Chemical manufacturing includes complex processes. In fact, chemical manufacturing processes are so intricate that, typically, several unit operations exist within an overall process. These may include cracking, distillation and evaporation, gas absorption, and scrubbing and solvent extraction. Within these operations, transferring is the process of transporting fluid from one point to another—stands out because it is important to the whole manufacturing process. Fluid transfer is a jack-of-all-trades with responsibilities along the whole chain. Some examples are moving raw materials into storage tanks, raw materials into blending or mixing tanks, final formulations into holding tanks and finished products into intermediate bulk containers for delivery or two-gallon jugs for store shelves. Because of transferring’s importance, facility operators should identify the best pumping technology for the job—one that is versatile, reliable and efficient. For many years, centrifugal pumps were the go-to technology. However, positive displacement (PD) pumps specifically sliding vane and eccentric disc pumps—can
be the right pump technology for many chemical transfer operations.
In a basic explanation, the volume of fluid sent from Source Tank A will increase in Destination Tank B (see Figure 1). As this operation occurs, the only variable in the hydraulic system is the static head, which will change as the level in Tank A decreases and the level in Tank B increases.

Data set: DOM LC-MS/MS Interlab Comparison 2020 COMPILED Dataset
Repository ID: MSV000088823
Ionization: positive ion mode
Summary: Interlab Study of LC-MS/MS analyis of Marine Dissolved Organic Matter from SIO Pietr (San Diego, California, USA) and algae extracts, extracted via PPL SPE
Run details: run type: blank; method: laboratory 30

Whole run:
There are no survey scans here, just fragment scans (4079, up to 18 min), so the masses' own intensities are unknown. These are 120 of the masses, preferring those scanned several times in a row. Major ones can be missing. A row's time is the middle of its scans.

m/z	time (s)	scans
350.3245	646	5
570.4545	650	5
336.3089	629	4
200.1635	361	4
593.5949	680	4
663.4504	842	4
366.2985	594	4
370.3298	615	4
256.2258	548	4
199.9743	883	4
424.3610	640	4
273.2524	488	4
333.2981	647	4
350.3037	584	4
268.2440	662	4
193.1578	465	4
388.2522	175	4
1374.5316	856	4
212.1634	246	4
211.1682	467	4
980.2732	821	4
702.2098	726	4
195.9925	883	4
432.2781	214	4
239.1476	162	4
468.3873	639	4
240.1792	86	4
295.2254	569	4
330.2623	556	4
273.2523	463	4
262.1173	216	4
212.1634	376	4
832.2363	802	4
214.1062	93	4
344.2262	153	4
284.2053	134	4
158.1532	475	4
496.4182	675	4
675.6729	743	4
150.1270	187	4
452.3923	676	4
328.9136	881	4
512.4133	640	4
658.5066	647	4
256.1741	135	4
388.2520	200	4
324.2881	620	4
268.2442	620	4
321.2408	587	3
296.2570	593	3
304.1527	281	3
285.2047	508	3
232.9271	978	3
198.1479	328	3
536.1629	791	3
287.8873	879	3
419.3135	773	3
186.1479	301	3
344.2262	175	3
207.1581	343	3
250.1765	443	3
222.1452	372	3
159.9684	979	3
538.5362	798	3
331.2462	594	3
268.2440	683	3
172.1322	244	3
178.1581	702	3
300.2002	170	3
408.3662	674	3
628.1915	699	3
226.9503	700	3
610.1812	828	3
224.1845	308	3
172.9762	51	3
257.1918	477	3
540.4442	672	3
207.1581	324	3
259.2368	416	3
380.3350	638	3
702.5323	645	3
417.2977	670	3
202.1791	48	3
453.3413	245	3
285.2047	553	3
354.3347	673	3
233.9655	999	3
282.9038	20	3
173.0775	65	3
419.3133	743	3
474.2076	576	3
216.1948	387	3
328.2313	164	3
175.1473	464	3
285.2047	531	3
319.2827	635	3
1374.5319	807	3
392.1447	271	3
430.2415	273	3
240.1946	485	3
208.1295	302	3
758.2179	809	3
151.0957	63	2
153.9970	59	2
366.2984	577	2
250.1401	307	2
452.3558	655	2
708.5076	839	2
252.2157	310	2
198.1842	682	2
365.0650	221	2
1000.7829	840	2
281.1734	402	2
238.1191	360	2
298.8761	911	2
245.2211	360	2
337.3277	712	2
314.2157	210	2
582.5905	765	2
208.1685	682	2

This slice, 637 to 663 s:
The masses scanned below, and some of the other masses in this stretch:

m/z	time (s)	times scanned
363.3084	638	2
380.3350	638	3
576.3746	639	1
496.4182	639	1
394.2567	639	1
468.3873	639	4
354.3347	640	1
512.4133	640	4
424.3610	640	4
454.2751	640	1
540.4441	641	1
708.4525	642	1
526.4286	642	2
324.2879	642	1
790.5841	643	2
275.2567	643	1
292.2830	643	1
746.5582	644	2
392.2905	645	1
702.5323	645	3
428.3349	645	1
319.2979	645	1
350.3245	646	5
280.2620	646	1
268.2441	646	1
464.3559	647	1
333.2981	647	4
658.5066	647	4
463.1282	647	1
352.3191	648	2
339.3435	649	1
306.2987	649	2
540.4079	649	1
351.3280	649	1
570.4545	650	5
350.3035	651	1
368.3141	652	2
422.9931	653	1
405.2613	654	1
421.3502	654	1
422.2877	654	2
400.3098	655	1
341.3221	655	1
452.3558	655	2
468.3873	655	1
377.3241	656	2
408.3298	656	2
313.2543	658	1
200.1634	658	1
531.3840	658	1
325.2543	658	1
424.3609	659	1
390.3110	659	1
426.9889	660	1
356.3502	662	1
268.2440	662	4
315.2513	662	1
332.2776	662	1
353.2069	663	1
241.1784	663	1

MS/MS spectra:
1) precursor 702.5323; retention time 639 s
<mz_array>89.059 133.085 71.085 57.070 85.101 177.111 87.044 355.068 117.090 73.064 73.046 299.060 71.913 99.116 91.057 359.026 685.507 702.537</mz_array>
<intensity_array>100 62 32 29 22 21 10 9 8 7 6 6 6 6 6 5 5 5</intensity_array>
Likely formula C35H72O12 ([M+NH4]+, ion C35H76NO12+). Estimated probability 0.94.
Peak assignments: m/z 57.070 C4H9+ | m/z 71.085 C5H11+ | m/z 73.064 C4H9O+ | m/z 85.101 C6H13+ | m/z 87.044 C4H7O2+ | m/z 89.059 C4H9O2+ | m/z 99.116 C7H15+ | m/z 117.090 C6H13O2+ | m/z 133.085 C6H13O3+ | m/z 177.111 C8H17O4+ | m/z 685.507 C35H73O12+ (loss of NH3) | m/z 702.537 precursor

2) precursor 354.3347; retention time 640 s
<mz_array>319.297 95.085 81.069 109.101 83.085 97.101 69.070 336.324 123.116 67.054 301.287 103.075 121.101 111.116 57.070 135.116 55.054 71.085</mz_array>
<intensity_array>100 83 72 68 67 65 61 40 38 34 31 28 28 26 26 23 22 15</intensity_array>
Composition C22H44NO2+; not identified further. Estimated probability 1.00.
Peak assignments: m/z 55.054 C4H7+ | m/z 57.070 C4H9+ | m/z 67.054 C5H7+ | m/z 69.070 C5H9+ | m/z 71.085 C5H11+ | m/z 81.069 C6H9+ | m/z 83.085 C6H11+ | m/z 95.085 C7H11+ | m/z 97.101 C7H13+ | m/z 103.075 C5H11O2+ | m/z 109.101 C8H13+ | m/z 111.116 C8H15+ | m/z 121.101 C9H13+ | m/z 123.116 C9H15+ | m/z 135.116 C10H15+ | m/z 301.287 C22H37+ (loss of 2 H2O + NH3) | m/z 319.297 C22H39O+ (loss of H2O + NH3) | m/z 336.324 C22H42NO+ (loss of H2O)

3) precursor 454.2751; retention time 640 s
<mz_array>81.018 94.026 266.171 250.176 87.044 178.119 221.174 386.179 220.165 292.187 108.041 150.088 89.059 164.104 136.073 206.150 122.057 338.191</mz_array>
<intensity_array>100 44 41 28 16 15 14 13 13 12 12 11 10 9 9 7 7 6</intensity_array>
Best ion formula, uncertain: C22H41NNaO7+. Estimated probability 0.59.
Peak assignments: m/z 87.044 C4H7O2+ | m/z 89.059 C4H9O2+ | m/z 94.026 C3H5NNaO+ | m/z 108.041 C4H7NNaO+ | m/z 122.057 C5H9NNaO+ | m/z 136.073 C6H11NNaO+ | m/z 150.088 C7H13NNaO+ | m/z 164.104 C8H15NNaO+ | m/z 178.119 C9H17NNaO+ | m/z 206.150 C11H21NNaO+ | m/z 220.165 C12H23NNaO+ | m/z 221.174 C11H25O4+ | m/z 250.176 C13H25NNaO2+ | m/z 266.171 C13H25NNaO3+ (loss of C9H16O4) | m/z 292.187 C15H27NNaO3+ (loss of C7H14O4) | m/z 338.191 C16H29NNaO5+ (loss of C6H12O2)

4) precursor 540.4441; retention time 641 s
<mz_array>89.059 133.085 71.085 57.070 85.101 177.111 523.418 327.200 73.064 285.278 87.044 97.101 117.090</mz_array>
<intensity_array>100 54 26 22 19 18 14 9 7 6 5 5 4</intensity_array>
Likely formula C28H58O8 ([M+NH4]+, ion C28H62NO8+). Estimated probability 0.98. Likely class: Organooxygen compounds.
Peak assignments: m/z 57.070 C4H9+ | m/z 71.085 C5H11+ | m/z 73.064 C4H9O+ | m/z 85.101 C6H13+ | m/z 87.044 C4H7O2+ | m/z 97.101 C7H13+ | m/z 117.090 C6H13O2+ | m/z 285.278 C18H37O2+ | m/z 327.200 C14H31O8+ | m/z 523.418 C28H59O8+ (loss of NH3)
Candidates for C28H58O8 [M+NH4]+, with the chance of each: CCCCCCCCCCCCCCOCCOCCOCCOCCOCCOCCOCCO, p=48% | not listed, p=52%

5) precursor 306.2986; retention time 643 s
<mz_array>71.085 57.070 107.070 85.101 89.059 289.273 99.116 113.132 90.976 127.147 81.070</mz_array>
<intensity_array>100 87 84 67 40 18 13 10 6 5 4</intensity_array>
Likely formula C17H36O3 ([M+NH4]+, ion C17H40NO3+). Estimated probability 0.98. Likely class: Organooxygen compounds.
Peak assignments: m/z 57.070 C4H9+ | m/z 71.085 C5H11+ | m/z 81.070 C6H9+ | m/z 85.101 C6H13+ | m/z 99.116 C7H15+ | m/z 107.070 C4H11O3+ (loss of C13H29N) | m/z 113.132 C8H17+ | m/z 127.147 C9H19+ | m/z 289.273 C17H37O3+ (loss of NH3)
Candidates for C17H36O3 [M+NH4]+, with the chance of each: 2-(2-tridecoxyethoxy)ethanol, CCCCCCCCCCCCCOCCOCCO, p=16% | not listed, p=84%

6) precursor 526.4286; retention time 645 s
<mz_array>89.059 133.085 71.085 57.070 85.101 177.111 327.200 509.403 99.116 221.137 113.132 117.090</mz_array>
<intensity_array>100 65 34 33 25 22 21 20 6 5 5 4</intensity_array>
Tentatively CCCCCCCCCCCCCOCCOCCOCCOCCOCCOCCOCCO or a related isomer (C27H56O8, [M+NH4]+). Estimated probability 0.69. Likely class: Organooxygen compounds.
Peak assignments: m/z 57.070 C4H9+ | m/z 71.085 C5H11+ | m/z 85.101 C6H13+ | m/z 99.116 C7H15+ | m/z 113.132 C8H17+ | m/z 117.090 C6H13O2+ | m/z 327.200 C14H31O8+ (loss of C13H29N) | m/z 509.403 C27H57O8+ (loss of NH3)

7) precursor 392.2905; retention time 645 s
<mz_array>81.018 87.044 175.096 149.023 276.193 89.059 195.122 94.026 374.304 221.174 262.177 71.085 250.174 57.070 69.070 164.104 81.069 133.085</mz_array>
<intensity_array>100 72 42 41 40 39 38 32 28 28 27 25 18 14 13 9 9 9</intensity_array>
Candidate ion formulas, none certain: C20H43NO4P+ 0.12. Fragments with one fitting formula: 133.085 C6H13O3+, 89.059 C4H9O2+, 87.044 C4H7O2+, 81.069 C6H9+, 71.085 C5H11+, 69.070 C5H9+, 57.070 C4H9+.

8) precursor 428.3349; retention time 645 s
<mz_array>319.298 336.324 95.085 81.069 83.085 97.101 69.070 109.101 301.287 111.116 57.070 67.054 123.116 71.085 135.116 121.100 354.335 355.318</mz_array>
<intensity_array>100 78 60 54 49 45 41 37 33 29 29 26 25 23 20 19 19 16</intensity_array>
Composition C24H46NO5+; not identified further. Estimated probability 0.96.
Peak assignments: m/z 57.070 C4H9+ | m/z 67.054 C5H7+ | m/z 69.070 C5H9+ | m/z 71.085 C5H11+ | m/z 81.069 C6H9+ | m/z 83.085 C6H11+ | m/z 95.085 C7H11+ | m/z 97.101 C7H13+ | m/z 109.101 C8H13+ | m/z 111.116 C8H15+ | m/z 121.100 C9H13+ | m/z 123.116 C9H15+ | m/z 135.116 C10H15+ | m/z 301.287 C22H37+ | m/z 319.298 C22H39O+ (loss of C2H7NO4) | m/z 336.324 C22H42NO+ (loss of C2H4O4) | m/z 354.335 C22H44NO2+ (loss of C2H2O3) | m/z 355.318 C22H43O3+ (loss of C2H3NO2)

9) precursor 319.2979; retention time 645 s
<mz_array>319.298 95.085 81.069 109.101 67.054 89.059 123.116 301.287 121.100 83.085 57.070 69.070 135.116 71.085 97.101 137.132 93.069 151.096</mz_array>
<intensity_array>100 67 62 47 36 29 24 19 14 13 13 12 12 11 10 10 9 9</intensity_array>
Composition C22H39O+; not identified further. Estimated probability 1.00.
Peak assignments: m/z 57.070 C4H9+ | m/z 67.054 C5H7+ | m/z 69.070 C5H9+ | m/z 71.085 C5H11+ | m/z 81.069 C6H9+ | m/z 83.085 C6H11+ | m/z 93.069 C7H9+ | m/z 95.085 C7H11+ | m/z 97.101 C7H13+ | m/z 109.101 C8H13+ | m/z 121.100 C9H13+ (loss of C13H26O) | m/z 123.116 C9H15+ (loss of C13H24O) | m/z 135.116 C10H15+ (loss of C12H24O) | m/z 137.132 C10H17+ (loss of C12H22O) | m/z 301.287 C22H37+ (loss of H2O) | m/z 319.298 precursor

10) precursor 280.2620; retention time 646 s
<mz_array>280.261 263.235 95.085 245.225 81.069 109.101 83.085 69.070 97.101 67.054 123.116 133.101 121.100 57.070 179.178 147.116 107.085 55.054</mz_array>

In many cases, when the tanks are large enough, the static head variation is assumed to be insignificant, and a centrifugal pump is sized for a specific performance point. In reality, a centrifugal pump operates in a range in the curve of its hydraulic performance. The size of this range is specific to each application and should be evaluated. In Figure 1, the performance of an equivalent PD pump is the yellow line (QM), which represents what a PD pump must do to deliver the same volume in the same time as the centrifugal pump that is operating in a specific range. Also, PD pumps, particularly those with self-adjusting volumetric efficiency capabilities, such as eccentric disc or sliding vane pumps, will consistently deliver the same flow rate across all pressure variations, regardless of the pumping system’s static head. As the discharge pressure changes, PD pumps provide a consistent flow rate. A centrifugal pump’s operating range becomes more critical when the fluid must be transferred from one source tank to several points or tanks within the plant. In this case, the operating range will be wider, and the delivery parameters will be different from tank to tank. Chemical manufacturers have traditionally chosen centrifugal pumps for transfer applications for the following reasons:
- They are commonly the first choice for moving water like fluids. PD pumps are usually considered when the fluid is viscous.
- They are a well-known technology and familiar to most operators.
- They are believed to have a lower initial cost than PD pumps. However, this is not necessarily the case.